(a) Pedigree structure of family HCT-106 (V-3) with a c.12688G>A, p.(Gly4230Ser) and c.12661C>G, p.(Leu4221Val) variants in SACS. A consanguineous marriage between individuals IV-2 and III-4 is indicated by a double line. Cerebral MRIs of HCT-106 at disease duration of 28 years in (b) FLAIR sequence in midline sagittal plane, (c) FLAIR sequence in coronal plane at the level of dorsal aspect of cerebellum, (d) FLAIR sequence in transversal plane at the level of the middle cerebellar peduncles, and (e) T2 sequence in transversal plane at the level of the superior cerebellar peduncles, showing atrophy of the cerebellar hemispheres and vermis with widening of fissures and folia.

https://doi.org/10.1371/journal.pone.0174667.g003

Variants of uncertain significance.

Furthermore, we identified ten VUS in eight genes (Table 3). In five of the ten probands with VUS, the phenotype was considered to be concordant with previous descriptions of the respective disorders; HCT-044 (BSCL2_SPG17, MIM 270685), HCT-088 (KCND3_SCA19, MIM 607346), HCT-086 & HCT-071 (SPTBN2_SCA5, MIM 600224), and HCT-115 (TTBK2_SCA11, MIM 604432) (Table 3). The phenotypic details of all VUS are described in S2 Appendix. Eight of these ten variants were found with a very low allele frequency in ExAC, including the five variants with concordant phenotypes. Variants located in BEAN1, RTN2, and TTBK2 are categorized under this category—mainly because the disease mechanism due to the missense variants has not been previously either established or well-consolidated in these genes (Table 3). Further independent reports and/or functional studies are warranted to establish whether these VUS could be relevant to the disease in these probands.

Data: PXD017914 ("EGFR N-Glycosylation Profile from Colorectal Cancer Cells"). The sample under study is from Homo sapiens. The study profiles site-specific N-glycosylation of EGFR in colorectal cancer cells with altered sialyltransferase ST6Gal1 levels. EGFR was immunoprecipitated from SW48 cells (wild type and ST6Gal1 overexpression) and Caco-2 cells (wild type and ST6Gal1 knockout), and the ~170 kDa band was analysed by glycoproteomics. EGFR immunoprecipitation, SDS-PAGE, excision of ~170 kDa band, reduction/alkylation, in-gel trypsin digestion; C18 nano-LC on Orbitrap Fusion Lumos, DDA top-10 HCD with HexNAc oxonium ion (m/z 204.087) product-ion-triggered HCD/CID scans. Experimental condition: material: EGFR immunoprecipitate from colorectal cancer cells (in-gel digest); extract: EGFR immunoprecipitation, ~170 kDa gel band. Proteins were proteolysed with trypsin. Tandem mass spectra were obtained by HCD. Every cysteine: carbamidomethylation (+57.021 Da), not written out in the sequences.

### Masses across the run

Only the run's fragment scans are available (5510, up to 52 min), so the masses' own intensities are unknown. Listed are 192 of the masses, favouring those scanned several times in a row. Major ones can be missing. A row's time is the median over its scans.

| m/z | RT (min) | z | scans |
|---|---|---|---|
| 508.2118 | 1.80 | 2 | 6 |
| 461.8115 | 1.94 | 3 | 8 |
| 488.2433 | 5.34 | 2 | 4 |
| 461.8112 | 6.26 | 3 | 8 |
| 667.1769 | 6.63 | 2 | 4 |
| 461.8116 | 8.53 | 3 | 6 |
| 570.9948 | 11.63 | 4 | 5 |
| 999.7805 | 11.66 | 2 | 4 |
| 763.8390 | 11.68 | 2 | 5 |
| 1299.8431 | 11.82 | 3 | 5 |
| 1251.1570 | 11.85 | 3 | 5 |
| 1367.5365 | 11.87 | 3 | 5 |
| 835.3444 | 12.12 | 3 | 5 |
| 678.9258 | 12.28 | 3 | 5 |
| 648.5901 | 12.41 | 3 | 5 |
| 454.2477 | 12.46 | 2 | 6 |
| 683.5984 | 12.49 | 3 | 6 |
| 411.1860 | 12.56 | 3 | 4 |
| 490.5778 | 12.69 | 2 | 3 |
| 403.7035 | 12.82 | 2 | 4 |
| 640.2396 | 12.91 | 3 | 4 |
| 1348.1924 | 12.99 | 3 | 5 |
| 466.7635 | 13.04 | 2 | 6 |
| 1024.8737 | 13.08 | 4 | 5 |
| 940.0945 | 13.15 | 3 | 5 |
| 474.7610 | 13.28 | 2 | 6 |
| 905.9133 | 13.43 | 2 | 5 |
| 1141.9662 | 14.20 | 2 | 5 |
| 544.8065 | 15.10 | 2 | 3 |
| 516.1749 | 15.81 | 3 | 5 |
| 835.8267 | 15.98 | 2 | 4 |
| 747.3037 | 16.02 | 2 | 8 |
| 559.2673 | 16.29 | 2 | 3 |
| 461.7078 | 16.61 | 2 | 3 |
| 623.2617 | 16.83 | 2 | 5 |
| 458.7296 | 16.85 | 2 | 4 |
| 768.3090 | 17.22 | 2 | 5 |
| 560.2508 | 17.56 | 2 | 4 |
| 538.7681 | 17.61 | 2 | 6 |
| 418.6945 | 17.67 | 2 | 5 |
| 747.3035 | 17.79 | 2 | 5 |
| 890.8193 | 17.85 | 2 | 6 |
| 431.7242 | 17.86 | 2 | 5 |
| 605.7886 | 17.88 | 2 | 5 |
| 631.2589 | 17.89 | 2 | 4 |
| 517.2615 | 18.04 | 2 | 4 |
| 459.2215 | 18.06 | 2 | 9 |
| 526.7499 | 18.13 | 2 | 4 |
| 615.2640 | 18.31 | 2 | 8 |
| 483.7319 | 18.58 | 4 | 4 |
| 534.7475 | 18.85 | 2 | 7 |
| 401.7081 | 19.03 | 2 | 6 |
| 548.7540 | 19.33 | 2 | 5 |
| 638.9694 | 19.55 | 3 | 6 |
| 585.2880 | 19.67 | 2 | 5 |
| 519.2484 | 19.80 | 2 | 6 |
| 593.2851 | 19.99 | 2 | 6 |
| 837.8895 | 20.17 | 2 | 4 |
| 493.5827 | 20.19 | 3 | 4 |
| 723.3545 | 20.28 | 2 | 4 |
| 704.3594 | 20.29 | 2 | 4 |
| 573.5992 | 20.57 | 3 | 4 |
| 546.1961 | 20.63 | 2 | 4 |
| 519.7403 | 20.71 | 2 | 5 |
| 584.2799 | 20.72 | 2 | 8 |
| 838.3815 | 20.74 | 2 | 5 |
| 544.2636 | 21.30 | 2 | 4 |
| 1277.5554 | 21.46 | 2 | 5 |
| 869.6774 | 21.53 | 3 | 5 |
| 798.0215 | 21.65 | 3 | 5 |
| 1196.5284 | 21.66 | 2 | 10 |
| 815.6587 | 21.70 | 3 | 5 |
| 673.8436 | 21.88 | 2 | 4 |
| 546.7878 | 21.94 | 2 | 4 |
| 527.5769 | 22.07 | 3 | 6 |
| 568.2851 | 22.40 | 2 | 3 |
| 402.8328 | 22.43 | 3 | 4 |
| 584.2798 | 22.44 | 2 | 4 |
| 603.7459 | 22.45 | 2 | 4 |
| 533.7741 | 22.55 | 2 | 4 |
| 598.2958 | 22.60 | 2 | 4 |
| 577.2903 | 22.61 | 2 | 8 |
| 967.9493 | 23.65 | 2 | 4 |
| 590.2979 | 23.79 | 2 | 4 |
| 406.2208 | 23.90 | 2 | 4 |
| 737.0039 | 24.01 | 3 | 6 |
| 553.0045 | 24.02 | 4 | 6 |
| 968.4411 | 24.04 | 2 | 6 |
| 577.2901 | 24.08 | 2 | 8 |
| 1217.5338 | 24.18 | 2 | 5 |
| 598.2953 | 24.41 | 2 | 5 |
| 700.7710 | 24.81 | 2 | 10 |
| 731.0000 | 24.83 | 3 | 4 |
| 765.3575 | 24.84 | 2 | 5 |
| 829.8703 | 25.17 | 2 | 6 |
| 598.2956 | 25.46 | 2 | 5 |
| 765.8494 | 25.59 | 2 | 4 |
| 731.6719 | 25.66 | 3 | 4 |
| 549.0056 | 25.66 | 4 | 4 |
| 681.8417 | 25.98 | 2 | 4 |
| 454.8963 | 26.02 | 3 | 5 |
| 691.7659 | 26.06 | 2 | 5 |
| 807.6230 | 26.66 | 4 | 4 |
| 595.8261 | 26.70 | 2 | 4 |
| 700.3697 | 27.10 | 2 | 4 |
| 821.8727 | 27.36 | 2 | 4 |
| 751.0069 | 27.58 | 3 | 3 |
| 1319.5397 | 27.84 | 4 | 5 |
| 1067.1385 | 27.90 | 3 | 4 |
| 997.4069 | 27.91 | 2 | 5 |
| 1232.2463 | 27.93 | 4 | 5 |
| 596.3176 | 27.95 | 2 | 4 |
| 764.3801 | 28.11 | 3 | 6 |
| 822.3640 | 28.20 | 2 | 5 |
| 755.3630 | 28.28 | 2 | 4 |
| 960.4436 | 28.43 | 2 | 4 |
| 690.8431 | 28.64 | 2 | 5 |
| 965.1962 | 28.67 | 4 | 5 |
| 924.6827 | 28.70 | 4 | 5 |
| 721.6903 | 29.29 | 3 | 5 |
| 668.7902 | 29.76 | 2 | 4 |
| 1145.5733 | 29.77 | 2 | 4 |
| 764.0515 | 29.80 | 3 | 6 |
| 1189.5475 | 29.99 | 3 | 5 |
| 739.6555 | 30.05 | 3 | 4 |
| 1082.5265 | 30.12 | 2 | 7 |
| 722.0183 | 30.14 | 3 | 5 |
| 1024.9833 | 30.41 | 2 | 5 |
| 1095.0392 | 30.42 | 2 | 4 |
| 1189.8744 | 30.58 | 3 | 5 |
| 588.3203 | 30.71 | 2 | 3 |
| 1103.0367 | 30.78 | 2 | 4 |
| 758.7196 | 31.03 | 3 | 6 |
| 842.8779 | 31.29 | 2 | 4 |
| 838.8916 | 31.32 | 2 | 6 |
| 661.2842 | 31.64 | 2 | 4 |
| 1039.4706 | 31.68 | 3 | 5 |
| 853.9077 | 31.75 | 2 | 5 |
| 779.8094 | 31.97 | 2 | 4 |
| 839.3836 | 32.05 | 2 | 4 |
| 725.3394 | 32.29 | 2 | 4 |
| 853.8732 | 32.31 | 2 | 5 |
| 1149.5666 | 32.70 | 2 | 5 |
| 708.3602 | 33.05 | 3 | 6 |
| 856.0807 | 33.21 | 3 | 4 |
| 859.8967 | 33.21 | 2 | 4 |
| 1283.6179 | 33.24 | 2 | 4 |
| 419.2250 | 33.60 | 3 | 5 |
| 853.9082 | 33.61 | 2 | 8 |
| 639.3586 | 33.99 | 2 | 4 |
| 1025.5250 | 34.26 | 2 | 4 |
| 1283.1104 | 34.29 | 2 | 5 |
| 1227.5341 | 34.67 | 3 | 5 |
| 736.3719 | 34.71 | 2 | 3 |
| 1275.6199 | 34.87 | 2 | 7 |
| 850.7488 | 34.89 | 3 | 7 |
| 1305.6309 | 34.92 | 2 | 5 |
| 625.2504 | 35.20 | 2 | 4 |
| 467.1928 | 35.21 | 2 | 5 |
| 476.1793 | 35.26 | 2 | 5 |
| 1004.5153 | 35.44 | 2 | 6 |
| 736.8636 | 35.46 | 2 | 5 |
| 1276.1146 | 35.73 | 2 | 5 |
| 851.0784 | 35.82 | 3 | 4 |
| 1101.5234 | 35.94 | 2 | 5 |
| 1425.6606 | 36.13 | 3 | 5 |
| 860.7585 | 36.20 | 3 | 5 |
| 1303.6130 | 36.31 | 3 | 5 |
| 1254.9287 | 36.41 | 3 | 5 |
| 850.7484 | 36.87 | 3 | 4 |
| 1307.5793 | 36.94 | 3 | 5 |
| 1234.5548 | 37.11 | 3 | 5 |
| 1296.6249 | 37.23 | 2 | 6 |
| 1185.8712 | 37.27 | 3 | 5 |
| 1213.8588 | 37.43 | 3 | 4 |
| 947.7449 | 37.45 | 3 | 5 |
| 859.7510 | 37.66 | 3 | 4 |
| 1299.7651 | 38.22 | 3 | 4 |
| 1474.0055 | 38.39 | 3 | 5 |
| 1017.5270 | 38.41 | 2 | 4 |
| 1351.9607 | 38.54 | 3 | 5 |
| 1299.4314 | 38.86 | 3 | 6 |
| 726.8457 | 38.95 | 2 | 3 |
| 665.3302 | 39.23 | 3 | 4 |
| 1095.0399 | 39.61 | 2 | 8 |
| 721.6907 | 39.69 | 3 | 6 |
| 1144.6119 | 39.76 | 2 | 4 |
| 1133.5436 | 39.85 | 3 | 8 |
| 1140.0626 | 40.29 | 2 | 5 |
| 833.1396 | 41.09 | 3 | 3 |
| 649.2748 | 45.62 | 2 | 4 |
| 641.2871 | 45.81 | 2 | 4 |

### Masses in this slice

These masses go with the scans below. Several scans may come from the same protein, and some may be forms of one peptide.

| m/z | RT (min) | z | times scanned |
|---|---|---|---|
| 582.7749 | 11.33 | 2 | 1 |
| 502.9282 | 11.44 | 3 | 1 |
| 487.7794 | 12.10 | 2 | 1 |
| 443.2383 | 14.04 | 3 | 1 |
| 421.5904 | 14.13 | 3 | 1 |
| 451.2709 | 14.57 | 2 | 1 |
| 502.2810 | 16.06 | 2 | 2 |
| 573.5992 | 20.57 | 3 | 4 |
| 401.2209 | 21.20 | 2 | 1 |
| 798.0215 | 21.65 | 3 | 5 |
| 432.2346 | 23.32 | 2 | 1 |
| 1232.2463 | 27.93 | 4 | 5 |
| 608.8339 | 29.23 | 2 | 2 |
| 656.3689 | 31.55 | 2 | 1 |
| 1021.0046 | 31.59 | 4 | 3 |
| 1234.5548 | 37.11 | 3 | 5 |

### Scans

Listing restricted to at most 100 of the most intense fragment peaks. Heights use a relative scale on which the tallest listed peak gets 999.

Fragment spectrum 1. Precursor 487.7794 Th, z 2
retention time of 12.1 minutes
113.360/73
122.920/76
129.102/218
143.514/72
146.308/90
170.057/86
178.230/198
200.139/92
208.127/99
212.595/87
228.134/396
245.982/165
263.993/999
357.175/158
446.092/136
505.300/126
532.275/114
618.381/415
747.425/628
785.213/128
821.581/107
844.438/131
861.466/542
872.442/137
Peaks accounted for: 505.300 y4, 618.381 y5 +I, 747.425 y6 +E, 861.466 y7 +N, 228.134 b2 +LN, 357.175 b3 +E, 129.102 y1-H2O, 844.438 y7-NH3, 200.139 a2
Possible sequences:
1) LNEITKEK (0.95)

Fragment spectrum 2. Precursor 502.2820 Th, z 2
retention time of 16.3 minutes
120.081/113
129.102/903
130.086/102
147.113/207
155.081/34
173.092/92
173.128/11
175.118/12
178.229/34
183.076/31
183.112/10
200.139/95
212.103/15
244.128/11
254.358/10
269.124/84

Discussion

The brain is the most complex and sophisticated organ in our body. 84% of the human genes are expressed in the brain [25]. A small perturbation in the expression of genes in the brain could lead to serious consequences and a number of neurological disorders including HA and HSP. Today, routine investigation of these disorders often involves a large number of serial independent molecular tests after the clinical diagnosis has been made. Certain mutations are very common in some populations, thus narrowing down the required number of tests. Other populations show high numbers of rare genotypes, as so far seen in the Norwegian ataxia population [2]. A correct molecular diagnosis is important for affected individuals, providing certainty, preventing unnecessary diagnostic tests and giving access to relevant supportive therapies and genetic counseling.